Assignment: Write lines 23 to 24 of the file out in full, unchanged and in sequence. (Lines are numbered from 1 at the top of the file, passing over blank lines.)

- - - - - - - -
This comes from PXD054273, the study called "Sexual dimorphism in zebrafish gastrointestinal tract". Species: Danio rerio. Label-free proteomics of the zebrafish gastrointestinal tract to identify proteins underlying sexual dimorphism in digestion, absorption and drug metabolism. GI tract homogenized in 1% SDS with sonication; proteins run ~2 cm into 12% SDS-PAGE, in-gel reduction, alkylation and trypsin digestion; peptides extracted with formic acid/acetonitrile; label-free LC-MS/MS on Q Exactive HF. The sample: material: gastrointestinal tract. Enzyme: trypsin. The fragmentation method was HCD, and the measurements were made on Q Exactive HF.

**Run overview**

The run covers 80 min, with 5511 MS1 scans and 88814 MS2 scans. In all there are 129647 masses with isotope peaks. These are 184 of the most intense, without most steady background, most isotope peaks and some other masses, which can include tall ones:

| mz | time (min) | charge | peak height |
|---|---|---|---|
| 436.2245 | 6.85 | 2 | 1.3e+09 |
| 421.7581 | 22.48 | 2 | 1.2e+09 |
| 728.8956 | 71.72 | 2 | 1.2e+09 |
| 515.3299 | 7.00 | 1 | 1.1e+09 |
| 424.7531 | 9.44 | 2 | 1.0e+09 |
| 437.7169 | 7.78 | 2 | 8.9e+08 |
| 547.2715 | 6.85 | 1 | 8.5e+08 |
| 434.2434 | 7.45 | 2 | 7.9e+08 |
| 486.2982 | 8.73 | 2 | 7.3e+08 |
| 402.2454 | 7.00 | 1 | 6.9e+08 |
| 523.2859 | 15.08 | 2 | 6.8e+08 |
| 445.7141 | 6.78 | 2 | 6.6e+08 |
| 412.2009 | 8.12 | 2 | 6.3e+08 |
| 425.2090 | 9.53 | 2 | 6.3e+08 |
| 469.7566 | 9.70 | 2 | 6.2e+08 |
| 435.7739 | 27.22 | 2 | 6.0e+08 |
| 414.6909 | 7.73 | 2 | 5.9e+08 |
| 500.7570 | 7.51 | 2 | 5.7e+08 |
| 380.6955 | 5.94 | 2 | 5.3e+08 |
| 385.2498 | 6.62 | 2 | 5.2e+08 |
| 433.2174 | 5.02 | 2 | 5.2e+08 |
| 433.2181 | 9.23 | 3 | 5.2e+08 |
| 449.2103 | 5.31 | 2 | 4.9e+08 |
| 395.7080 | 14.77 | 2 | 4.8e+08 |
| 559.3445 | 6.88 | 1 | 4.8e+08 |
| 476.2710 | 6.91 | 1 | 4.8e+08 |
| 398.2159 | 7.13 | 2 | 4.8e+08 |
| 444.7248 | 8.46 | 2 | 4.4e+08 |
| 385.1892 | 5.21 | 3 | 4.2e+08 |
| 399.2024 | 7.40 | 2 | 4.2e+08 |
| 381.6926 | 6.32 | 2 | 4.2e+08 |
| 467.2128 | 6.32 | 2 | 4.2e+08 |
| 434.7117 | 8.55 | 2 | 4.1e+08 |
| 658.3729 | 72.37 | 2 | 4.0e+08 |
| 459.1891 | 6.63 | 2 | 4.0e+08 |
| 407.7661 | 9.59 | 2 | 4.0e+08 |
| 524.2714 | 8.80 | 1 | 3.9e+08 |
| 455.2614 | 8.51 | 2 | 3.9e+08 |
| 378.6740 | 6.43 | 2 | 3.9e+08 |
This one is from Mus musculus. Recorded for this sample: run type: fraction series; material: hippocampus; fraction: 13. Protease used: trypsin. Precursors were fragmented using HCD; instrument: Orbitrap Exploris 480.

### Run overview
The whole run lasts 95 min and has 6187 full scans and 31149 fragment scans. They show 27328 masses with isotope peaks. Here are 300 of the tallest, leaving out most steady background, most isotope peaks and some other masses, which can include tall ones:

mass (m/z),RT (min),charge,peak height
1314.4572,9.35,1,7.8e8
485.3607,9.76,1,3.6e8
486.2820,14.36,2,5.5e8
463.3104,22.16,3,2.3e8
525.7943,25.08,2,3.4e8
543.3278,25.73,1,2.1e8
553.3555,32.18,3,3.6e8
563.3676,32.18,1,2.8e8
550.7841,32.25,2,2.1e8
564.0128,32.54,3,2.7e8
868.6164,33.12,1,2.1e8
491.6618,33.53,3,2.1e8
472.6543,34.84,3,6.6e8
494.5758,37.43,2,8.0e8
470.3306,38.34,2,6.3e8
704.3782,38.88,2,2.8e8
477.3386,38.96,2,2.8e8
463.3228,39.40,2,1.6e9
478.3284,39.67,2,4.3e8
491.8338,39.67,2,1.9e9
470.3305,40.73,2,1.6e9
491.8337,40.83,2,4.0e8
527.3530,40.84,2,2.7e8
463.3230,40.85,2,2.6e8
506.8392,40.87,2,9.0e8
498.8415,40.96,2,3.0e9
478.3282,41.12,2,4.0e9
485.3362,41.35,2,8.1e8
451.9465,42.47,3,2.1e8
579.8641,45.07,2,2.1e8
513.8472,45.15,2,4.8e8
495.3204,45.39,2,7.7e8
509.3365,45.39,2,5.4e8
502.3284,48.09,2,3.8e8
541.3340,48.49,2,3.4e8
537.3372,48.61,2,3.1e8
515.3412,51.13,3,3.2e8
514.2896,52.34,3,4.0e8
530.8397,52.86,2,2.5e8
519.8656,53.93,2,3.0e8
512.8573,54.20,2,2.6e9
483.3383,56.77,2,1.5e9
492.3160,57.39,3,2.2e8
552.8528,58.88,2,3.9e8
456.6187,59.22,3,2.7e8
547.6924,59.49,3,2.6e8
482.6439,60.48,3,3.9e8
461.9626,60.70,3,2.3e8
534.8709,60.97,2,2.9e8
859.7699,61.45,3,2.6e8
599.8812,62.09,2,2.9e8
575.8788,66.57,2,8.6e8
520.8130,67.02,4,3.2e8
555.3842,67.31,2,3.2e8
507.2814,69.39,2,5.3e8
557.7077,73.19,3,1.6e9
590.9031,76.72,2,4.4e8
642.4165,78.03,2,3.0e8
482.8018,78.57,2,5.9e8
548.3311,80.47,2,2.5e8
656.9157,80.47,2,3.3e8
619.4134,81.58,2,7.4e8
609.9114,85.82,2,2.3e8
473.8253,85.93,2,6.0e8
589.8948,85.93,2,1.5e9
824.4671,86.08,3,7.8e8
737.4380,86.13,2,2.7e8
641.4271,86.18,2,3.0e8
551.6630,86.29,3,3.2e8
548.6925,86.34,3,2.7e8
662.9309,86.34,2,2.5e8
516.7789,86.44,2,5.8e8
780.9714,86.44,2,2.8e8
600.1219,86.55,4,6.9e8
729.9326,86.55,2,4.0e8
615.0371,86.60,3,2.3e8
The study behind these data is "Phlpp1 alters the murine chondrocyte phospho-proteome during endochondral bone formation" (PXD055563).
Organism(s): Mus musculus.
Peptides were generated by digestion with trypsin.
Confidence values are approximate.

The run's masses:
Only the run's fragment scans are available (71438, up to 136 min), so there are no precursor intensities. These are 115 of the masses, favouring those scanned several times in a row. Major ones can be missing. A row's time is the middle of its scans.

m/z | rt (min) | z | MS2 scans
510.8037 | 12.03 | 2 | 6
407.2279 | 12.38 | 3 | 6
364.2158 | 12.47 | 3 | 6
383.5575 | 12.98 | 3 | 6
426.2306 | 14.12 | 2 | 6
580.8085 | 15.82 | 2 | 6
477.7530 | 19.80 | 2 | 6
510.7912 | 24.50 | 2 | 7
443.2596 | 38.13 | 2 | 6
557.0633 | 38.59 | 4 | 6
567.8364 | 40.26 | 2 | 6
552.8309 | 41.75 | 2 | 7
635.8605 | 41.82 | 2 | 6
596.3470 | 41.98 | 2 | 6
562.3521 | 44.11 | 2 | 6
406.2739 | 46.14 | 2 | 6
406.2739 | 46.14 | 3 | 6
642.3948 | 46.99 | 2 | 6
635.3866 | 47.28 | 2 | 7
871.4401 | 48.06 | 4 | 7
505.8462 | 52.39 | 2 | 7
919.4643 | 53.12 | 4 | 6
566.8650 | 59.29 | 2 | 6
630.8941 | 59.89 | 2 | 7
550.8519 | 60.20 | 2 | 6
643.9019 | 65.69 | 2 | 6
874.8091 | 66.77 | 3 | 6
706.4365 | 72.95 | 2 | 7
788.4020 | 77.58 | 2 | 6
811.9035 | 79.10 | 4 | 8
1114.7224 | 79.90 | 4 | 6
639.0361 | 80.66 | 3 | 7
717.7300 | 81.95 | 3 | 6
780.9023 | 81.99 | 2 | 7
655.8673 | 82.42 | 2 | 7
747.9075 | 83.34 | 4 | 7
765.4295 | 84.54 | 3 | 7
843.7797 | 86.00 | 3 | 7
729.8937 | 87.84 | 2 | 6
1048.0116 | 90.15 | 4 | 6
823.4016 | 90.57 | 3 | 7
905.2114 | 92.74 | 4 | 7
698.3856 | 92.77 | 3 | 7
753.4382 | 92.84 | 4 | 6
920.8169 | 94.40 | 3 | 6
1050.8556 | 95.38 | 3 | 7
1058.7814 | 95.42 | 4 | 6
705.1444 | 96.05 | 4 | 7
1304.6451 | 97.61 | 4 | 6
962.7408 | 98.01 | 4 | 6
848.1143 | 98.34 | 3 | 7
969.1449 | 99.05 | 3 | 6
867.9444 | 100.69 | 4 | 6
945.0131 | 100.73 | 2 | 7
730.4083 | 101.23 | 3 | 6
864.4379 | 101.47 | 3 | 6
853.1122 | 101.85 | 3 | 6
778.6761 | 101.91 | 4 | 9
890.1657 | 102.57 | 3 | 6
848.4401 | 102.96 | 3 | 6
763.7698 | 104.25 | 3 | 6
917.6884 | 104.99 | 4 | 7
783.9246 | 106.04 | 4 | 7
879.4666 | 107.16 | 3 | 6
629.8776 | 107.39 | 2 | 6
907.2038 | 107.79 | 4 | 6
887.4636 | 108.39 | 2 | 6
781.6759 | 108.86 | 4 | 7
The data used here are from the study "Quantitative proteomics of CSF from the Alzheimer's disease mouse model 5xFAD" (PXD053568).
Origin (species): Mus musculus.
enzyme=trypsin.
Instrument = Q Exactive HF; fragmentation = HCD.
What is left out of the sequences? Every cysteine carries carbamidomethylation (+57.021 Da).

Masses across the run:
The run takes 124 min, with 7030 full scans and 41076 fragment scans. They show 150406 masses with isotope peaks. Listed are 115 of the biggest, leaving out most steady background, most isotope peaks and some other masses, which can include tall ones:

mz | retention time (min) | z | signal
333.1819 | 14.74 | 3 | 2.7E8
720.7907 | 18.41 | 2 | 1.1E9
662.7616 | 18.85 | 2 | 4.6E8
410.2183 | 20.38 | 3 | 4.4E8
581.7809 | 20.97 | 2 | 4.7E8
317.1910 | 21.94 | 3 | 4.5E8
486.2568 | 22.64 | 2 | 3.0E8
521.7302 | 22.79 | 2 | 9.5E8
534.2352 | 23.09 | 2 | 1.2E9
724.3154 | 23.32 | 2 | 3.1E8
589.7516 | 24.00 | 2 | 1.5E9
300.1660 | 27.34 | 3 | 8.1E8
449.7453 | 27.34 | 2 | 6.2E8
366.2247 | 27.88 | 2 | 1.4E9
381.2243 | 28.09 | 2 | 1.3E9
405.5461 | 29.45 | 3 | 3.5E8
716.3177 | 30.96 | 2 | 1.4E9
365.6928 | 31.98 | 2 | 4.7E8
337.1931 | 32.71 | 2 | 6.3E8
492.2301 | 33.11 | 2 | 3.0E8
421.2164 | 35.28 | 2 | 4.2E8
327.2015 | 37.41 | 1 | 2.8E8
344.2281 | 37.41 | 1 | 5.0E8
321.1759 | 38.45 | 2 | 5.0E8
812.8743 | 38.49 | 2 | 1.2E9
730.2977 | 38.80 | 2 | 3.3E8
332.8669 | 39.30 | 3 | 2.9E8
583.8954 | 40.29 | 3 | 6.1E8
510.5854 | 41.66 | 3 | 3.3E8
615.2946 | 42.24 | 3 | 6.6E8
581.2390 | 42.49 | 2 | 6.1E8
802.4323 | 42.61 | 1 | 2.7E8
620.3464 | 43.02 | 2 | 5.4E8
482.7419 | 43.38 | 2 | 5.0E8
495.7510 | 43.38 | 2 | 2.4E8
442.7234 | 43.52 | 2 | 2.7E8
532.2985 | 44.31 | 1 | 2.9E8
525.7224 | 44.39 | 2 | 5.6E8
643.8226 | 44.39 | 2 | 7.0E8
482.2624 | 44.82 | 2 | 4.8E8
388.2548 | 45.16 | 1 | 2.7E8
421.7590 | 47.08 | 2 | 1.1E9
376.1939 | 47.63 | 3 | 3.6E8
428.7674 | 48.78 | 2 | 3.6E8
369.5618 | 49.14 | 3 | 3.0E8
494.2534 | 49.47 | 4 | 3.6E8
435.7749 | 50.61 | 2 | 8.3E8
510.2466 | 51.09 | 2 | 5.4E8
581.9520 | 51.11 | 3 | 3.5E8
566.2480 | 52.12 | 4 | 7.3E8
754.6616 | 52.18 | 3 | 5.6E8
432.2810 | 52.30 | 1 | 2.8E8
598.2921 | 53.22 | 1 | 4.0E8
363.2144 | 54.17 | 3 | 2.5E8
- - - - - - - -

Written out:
| 500.7570 | 7.51 | 2 | 5.7e+08 |
| 380.6955 | 5.94 | 2 | 5.3e+08 |